An atheist is an “interloper on God’s territory. Everything he uses to construct his system has been stolen from God’s ‘construction site.’ The unbeliever is like the little girl who must climb on her father’s lap to slap his face…. [T]he unbeliever must use the world as it has been created by God to try to throw God off His throne.” [7]

Atheists know they cannot be truthful about the full force of their worldview otherwise they would not be able to sell it to the world. Who, except an evolutionary scientist who has a career and reputation in the scientific community to protect, would identify with a worldview that at its base is founded on a materialistic premise that claims that humans are a conglomeration of mixed atoms that have worms as one of their biological relatives, worse, that “the worm represents a very simple human”? [8]

According to prominent biochemist and Editor-in-Chief of Science magazine Dr. Bruce Alberts, our study of genes has made us “realize humans are more like worms than we ever imagined.” [9] This is like saying the literary works of William Shakespeare and the novels of Amanda McKittrick Ros, [10] which Mark Twain described as “hogwash literature,” are comparable because they use the same 26 letters of the English alphabet or that Plan 9 from Outer Space and District 9 are artistically similar because they both have the number “9” in the title.

The fact that other life forms have DNA and that some or even much of it is found in humans in no way means that worms, bananas, or chimpanzees are in any way related to humans. All automobiles share common functioning parts, but this does not mean they are related by evolutionary extension.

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The rigorously consistent evolutionist is left with treating humans as highly functioning sound machines.

The story is told of a visit of the behaviourist psychologist Professor Burrhus Skinner to lecture at Keele University [in England]. After Skinner had given his formal lecture, in which he emphasized an objective, mechanistic description as a total explanation of man’s behaviour, he was invited to have an informal chat with the professor who had chaired the meeting. Skinner was asked whether in fact he was at all interested in who he, the chairman, and others were. Implacable, Skinner replied: ‘I am interested in the noises that come from your mouth.’ [11]

Skinner was trying to be as consistent as his deterministic worldview would allow him to be. There are no words with real meaning that emanate from one of our frontal orifices; they are only noises. In a similar way, the same can be said for moral attributes. They can only be observed and noted as things that these flesh and blood sound machines emit. So even if an objective morality were proven to exist in a world explained in terms of atheistic assumptions, there is no inherent obligation to observe any of it.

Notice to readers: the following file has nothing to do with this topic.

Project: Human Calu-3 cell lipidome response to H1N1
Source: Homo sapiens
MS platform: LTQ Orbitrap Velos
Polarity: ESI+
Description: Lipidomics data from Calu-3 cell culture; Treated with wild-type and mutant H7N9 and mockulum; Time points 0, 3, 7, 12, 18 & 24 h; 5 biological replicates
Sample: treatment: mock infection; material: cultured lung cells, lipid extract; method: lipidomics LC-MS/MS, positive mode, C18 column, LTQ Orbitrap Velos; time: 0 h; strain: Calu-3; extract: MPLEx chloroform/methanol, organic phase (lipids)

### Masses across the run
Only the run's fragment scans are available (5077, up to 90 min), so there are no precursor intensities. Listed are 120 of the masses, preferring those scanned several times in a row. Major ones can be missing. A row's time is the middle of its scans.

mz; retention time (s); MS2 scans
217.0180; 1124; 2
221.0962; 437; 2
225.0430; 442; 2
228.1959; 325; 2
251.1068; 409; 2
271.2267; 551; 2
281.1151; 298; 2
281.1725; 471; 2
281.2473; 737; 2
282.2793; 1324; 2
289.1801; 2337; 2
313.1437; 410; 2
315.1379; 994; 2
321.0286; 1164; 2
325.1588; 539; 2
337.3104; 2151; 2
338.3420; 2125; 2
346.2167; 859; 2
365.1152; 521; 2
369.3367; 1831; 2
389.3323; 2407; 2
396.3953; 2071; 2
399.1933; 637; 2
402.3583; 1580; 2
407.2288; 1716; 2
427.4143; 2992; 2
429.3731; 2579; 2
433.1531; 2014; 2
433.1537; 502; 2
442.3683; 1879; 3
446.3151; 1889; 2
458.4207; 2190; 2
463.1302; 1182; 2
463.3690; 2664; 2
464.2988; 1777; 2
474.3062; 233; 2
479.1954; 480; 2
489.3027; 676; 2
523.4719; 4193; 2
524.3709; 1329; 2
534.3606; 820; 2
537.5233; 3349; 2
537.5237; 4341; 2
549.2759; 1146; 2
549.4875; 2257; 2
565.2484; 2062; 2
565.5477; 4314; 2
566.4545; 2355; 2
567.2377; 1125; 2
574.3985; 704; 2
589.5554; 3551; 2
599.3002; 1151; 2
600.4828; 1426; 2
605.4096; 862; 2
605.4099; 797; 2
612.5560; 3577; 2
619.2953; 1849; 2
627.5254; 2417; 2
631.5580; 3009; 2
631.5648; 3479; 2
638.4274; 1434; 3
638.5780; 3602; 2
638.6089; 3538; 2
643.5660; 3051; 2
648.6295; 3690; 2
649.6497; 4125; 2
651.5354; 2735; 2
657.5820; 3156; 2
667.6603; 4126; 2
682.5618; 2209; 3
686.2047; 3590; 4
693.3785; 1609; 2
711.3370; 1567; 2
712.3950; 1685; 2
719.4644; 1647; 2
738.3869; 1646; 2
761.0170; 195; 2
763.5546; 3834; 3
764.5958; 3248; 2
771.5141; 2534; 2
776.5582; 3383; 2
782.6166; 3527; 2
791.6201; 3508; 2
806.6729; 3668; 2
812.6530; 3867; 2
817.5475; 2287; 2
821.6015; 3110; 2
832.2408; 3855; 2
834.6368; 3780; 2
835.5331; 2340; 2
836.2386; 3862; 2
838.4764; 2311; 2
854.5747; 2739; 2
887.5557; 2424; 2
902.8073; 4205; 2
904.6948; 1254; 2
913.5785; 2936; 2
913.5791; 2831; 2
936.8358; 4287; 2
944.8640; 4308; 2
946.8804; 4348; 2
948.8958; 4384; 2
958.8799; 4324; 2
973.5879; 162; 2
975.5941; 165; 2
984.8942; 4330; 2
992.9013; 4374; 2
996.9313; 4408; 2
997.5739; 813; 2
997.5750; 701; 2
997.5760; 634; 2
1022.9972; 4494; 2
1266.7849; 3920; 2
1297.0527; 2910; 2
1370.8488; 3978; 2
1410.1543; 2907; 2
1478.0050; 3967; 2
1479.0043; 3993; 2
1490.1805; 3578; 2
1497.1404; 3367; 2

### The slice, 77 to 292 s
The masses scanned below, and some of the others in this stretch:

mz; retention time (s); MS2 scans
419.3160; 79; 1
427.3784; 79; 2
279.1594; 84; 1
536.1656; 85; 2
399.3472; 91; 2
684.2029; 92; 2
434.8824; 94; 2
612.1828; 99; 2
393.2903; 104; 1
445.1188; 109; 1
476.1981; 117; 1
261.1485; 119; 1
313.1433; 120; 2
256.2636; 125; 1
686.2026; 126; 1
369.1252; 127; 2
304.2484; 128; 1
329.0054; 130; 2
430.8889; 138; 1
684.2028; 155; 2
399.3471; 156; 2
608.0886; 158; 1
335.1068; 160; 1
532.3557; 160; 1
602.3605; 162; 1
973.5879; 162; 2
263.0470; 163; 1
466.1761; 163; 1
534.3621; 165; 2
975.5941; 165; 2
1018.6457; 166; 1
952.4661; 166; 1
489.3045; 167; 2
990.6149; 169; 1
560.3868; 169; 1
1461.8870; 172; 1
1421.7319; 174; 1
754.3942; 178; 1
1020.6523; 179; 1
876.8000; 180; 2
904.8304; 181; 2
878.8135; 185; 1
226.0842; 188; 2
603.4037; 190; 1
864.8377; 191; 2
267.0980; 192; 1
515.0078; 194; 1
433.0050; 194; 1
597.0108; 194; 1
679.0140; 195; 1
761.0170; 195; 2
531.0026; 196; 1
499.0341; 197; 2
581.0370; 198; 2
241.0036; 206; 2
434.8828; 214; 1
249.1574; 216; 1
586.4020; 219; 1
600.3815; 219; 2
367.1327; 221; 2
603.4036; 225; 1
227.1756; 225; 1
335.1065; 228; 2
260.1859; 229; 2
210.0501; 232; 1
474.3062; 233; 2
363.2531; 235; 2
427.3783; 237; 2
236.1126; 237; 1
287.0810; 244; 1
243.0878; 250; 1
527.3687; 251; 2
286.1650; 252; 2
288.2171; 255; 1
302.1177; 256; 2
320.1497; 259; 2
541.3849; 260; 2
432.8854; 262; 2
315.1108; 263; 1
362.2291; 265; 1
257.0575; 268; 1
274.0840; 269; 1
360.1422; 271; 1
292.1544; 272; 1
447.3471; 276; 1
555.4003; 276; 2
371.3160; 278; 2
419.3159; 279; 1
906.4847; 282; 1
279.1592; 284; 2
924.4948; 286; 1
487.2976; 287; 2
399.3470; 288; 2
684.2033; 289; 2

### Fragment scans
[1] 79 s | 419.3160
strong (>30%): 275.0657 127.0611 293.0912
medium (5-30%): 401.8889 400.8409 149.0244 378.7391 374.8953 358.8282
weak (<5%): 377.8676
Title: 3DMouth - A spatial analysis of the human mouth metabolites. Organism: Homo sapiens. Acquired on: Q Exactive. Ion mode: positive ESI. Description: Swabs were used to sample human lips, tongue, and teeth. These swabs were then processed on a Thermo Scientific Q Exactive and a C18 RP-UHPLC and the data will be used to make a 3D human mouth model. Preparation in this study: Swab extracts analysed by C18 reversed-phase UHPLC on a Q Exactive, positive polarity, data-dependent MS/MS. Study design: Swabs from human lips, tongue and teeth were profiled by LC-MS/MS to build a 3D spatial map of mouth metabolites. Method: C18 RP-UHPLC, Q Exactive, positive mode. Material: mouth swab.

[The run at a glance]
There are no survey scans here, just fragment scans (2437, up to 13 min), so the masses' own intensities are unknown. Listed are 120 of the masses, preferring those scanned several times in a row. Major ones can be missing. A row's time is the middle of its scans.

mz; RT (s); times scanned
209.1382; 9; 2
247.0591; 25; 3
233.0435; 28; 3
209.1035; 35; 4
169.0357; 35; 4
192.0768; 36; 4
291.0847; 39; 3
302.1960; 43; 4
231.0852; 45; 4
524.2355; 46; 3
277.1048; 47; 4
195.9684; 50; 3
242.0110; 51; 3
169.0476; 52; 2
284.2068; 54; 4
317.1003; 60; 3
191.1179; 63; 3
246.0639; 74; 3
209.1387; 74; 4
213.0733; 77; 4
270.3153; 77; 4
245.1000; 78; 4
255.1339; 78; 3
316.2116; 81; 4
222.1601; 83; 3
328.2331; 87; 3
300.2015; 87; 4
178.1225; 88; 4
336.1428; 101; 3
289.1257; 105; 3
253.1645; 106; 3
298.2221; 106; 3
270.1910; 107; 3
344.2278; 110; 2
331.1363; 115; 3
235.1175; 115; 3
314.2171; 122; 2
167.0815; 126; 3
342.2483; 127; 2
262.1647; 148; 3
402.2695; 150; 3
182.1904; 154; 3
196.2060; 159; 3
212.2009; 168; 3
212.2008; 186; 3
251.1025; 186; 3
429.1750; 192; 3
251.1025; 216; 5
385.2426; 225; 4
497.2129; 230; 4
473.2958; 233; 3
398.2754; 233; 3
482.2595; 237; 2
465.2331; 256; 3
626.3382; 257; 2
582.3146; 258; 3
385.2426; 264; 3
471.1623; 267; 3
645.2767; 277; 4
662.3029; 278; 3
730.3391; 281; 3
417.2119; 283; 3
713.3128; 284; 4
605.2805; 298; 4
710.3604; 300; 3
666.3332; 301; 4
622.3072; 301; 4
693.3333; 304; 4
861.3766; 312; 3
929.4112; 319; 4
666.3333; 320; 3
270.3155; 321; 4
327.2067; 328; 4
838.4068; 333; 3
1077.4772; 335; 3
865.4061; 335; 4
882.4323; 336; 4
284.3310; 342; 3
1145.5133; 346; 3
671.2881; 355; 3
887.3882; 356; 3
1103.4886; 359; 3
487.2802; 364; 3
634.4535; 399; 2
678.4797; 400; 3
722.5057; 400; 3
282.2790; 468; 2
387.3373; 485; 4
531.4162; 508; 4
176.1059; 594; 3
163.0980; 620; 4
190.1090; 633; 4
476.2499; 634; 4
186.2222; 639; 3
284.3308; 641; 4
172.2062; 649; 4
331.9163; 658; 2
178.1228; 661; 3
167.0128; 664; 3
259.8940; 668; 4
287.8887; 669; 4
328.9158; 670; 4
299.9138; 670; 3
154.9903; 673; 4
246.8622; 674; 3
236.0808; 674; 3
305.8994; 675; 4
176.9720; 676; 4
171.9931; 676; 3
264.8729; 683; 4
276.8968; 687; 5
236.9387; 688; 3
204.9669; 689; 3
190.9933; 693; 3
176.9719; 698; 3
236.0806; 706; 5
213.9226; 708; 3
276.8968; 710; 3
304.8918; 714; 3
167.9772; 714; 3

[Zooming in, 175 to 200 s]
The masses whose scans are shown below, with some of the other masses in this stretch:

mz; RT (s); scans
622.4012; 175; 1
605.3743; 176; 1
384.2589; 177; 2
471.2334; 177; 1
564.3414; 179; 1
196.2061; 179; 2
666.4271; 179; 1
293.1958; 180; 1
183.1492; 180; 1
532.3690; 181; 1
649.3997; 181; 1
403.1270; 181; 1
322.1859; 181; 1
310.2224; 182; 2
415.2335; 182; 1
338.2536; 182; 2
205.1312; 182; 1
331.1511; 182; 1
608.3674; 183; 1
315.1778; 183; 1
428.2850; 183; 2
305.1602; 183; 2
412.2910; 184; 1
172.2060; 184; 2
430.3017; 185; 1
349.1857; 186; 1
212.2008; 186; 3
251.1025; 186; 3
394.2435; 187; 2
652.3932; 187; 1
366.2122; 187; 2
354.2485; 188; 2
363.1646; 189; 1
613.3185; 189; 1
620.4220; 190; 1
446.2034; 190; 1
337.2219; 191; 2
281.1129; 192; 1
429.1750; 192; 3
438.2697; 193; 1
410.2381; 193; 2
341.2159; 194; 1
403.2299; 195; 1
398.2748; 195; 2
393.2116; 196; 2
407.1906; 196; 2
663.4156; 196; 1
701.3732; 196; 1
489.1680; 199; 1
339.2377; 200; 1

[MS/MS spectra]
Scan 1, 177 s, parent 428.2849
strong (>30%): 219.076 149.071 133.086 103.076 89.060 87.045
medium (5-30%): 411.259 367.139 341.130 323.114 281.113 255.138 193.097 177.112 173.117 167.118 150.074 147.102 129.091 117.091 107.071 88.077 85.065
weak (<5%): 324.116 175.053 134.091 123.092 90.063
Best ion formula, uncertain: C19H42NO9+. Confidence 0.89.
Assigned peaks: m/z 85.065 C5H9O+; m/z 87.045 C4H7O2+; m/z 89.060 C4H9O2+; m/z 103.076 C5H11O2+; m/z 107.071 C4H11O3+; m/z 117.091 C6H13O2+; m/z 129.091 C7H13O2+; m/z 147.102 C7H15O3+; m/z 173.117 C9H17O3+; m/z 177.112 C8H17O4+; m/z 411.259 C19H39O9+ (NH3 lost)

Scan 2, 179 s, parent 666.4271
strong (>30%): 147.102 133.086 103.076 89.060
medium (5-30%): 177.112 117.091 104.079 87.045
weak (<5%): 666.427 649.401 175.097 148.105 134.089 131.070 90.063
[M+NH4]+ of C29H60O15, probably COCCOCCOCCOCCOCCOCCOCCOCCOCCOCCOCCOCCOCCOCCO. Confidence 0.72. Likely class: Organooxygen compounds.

1. Christopher Hitchens, God Is Not Great: How Religion Poisons Everything (New York: Twelve Books/Hachette Book Group 2007), 12. For a debate between Hitchens and Douglas Wilson, see Collision (2009). Wilson has also written God Is: How Christianity Explains Everything as a response to God Is Not Great.
  2. Hitchens, God Is Not Great, 12.
  3. See Gwynne Dyer, “The Atheist Buses” (February 9, 2009).
  4. Atheists Plan Anti-God Ad Campaign on Buses” (October 23, 2008).
  5. Richard Dawkins, The Greatest Show on Earth (2009), 371.
  6. Answering the ‘new atheists’: Lael Weinberger talks to Doug Wilson, author of Letter from a Christian Citizen.”
  7. John A. Fielding III, “The Brute Facts: An Introduction of the Theology and Apologetics of Cornelius Van Til,” The Christian Statesman 146:2 (March-April 2003), 30.
  8. Glen Evans quoted in Sue Goetinck, “Methods used in worm study may help determine genetic blueprint of humans,” Knight Ridder/Tribune News Service (December 11, 1998). This quotation can also be found in John G. West, Darwin Day in America: How Our Politics and Culture have been Dehumanized in the Name of Science (Wilmington, DE: Intercollegiate Studies Institute, 2007), 4. West’s bibliographic reference has the Evans’ citation appearing in Nicholas Wade, “Animal’s Genetic Program Decoded, in a Science First,” New York Times (December 11, 1998). I was not able to find it in this article.
  9. Quoted in Wade, “Animal’s Genetic Program Decoded, in a Science First.” The Bible identifies humans as worms (Ps. 22:6; cf. Job 24:6; Isa. 41:14); but it is making a theological point not a biological one.
  10. Just like there is a “Golden Turkey Award” for films (Ed Wood’s Plan 9 from Outer Space (1959) took top honors), there seems to be one for writers. Nick Page is the author of In Search of the World’s Worst Writers. Ros is at the top of the list (see here). “She refers to eyes as ‘globes of glare,’ legs as ‘bony supports,’ pants as a ‘southern necessary,’ sweat as ‘globules of liquid lava’ and alcohol as the ‘powerful monster of mangled might.’ The Oxford literary group “The Inklings,” which included C. S. Lewis and J.R.R. Tolkien, held competitions to see who could read her work aloud longest while keeping a straight face.” (Miles Corwin, “Words to Remember,” Smithsonian [June 2009]).
  11. Denis Alexander, Beyond Science (Philadelphia: A.J. Holman Co., 1972), 45.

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Source: American Vision